My children are ages 4 and 6, and maybe because it is universally true, or just because I am projecting my own childhood experience, I worry my children need a place to run. Green lawns and trees to climb. They don’t have that here. They are city kids.

And yet I don’t relocate to any of the lovely suburbs in New Jersey, Westchester County or Connecticut. I stay in Astoria, Queens, because it is my home. Our home.

When I feel my cheeks burn with fury at the litter blowing through the streets of this neighborhood or put in my ear plugs at night to block out the sirens, café chatter and horns outside, I am calmed by the comfort of the community I’ve amassed here.

My building alone — a 1926 six-storey co-op with about 90 units — is home to dozens of neighbors, ranging in age from chipper-if-struggling musicians in their twenties to the gorgeous Cuban sisters in their eighties who share a one bedroom on the second floor.

Some of these people have come to be close friends and confidants, there as neighbors are — through the joys of new babies and the horrors of family tragedy, sometimes bringing by bottles of wine or wrapped gifts for the kids. It is no small thing to go to sleep — blocking out the kooky upstairs neighbor’s stomping — knowing that should one of the kids awaken with a scary fever and need to be rushed to the hospital, there are countless doors on which I could knock.

This sense of community is what humans crave, but that pull is stronger in cities. I find there are so many people here who, like me, come from someplace else. Other states and towns. Other countries. Their ties to those places have been loosened by distance and time. So we make communities and connections with those who are in close proximity.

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Dense neighborhoods lend plenty of proximity. Pretty much every service I need is accessible by foot: grocery stores, doctors and dentists, the post office, a hair salon, any variety of restaurant. And a Gap for crying out loud. I consider time my most valuable commodity, and city living wins for most efficient.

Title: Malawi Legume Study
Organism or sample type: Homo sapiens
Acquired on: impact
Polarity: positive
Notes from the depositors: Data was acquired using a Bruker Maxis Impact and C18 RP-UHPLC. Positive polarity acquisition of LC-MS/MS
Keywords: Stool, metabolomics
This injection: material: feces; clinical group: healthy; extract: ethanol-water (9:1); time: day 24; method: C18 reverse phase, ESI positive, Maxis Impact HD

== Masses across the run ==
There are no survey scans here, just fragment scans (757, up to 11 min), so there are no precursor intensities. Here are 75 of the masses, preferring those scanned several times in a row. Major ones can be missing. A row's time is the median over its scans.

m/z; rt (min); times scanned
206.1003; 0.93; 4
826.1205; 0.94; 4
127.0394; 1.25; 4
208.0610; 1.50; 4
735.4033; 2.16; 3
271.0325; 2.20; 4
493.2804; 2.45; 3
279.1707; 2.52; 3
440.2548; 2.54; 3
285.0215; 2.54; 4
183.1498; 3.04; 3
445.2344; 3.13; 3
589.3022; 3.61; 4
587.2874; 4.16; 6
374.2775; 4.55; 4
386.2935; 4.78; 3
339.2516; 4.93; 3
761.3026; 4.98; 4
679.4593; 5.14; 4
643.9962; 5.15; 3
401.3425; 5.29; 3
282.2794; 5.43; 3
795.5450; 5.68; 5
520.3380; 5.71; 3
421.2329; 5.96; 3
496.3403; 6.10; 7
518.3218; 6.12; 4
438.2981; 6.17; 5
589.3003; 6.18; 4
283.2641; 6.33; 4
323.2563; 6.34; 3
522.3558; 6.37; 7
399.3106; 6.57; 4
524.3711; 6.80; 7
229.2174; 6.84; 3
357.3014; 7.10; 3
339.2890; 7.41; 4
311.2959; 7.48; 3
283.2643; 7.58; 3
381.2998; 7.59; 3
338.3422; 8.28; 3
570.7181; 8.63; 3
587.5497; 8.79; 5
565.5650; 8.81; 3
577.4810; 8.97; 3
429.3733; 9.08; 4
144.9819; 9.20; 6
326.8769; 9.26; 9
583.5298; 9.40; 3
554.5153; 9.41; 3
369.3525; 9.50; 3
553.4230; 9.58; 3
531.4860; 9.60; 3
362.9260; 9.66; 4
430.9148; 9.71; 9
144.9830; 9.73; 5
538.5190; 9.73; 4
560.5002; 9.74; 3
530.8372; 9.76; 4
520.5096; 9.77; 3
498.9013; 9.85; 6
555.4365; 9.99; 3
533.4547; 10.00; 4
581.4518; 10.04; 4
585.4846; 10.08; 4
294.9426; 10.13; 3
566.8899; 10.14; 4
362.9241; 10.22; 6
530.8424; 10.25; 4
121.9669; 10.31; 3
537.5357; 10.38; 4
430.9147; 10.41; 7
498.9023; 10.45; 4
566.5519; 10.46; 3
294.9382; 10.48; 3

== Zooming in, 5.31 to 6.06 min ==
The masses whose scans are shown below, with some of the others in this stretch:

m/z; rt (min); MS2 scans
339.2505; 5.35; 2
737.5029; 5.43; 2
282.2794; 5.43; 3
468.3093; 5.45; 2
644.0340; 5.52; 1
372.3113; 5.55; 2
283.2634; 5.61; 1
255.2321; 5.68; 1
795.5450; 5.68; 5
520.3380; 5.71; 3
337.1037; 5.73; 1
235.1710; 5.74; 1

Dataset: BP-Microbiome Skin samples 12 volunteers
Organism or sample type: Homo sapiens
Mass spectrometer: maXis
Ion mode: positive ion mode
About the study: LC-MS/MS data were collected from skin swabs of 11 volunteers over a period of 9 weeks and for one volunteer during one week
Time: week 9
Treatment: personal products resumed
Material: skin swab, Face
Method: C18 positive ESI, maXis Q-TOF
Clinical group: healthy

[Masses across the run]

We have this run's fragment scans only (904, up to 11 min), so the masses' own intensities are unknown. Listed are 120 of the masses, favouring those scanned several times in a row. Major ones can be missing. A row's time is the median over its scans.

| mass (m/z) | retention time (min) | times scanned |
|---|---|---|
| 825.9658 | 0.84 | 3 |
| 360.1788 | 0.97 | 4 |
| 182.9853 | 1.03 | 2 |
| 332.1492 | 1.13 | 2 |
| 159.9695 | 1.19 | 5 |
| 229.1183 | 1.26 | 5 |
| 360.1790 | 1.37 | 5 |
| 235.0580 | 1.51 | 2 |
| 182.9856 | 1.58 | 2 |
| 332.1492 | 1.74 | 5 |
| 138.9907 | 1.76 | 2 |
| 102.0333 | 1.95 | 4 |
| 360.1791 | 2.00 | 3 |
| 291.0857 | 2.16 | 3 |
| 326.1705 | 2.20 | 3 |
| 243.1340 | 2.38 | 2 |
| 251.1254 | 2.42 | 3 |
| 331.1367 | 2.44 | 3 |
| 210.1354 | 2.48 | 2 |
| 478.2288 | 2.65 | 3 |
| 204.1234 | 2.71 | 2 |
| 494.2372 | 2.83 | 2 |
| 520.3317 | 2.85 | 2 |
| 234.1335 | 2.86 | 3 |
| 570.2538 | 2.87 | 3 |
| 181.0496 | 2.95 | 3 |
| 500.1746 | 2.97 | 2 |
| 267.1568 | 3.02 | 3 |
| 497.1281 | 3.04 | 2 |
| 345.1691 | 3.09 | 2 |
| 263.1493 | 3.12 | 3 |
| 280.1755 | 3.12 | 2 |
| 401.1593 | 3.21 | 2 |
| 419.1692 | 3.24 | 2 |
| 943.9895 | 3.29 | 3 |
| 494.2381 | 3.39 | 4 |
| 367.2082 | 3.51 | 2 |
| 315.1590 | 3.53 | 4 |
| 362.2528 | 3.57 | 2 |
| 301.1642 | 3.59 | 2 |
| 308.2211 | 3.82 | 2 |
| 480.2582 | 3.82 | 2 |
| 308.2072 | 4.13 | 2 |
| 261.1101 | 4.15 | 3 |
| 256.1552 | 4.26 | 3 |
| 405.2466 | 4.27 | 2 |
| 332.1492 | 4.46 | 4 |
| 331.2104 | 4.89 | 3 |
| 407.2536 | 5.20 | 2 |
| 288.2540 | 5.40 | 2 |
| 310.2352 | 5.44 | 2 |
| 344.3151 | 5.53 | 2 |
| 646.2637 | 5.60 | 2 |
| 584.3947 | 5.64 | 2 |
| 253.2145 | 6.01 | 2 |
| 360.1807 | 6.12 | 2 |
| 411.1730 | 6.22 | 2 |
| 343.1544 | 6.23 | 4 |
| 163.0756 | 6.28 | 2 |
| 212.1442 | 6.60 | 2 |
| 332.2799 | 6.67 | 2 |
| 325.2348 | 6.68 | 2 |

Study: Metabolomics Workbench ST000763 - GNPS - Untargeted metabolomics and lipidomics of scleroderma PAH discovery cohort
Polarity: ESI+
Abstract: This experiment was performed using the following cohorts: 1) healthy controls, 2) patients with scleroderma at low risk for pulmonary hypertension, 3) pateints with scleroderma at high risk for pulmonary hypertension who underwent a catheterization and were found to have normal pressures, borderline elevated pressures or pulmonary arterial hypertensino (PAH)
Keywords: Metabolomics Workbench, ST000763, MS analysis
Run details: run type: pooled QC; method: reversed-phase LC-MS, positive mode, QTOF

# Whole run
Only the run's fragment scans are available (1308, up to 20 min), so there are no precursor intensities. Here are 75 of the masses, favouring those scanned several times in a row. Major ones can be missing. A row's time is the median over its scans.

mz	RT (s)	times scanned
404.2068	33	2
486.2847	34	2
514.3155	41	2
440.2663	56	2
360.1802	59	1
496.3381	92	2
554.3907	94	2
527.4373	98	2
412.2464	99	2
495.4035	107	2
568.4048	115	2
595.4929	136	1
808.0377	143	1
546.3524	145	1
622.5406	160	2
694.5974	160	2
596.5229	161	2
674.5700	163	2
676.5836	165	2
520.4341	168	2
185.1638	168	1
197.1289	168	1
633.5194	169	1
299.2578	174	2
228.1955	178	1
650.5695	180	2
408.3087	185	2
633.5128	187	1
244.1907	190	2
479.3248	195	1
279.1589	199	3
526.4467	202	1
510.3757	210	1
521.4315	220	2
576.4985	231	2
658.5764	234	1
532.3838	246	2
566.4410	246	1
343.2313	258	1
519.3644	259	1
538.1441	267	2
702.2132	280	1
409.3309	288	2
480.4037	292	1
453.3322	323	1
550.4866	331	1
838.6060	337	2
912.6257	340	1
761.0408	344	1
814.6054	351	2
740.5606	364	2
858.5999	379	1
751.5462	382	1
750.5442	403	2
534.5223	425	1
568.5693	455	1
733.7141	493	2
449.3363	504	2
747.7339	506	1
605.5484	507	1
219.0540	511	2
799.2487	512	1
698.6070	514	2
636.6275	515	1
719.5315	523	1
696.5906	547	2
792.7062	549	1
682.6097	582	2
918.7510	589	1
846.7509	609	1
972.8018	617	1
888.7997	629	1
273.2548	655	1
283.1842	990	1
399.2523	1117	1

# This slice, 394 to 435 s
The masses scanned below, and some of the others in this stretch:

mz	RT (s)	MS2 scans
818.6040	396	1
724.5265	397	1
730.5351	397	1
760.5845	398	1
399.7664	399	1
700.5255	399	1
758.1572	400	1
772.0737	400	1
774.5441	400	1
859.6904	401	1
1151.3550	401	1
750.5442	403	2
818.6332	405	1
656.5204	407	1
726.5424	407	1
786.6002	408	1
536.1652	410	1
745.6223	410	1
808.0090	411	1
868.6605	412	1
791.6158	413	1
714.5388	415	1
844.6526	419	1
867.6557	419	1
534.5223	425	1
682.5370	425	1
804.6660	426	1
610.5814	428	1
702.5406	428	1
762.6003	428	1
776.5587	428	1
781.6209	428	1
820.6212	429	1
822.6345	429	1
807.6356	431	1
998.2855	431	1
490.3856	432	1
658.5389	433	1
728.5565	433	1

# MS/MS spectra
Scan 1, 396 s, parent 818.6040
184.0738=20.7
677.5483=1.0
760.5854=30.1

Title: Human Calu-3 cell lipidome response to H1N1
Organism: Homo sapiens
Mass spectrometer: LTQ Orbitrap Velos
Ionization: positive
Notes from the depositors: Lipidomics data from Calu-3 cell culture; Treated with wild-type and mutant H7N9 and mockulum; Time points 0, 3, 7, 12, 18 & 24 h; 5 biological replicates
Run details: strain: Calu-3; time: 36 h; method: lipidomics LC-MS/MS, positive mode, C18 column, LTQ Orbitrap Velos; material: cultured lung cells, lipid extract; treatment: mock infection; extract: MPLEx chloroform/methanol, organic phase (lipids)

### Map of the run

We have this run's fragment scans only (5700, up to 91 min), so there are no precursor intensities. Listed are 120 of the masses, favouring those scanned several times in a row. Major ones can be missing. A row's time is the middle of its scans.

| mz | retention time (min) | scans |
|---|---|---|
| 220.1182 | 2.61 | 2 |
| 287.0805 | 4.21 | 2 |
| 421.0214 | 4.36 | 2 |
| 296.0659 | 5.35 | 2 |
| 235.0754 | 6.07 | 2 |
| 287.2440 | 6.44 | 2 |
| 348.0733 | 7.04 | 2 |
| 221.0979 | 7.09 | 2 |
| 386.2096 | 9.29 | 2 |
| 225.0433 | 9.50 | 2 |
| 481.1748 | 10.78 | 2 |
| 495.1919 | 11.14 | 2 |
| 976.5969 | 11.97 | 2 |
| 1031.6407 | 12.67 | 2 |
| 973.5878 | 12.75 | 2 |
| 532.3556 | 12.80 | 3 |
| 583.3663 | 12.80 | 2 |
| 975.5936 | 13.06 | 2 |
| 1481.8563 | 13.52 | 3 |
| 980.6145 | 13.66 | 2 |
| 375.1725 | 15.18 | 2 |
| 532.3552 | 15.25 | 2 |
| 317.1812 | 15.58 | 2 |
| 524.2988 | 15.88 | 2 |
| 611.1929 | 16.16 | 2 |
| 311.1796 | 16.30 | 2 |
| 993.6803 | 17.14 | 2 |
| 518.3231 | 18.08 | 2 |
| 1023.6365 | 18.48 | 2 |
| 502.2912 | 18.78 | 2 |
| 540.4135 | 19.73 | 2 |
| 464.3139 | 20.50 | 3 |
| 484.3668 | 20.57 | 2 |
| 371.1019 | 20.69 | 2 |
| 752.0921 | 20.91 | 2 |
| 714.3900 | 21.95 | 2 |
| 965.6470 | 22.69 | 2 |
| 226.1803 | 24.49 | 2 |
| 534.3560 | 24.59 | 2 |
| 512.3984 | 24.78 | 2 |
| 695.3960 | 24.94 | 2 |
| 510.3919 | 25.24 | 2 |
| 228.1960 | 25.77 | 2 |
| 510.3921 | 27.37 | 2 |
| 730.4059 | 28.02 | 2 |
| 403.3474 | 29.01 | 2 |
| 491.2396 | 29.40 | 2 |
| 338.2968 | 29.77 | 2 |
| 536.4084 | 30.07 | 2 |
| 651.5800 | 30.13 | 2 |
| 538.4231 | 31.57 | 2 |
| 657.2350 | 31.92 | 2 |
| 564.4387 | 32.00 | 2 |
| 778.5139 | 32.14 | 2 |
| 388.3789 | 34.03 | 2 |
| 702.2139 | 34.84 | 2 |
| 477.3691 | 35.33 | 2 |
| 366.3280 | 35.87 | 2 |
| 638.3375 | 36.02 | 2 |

There are other practical reasons to live in a city. The monthly maintenance check I write to the co-op relieves me of any responsibilities for fixing broken boilers, leaky roofs, the garbage disposal or snow shoveling. Sure, if I lived in a single-family house, I could outsource those tasks, but in a city apartment I don’t even have to manage the third-party service. It’s all taken care of.

The reality of cost of living in New York City as a single mom

It’s also cheaper to live in New York City, versus the suburbs. Yes, the real estate prices are through the roof (no pun intended). But as this New York Times article found, families spend 18 percent less by living in the five boroughs, as they save on real estate taxes and transportation.

If you don’t believe me, think about your car expenses — loan note, insurance, gas and maintenance. In most parts of New York City you can replace those costs with a monthly subway pass of $112, or $2.75 per ride. I do own a 1999 Subaru Forester — a junker for weekend trips to the beach and mountains. If I moved to the suburbs and needed a reliable vehicle for daily errands and job commuting, I would be forced to invest in a new car.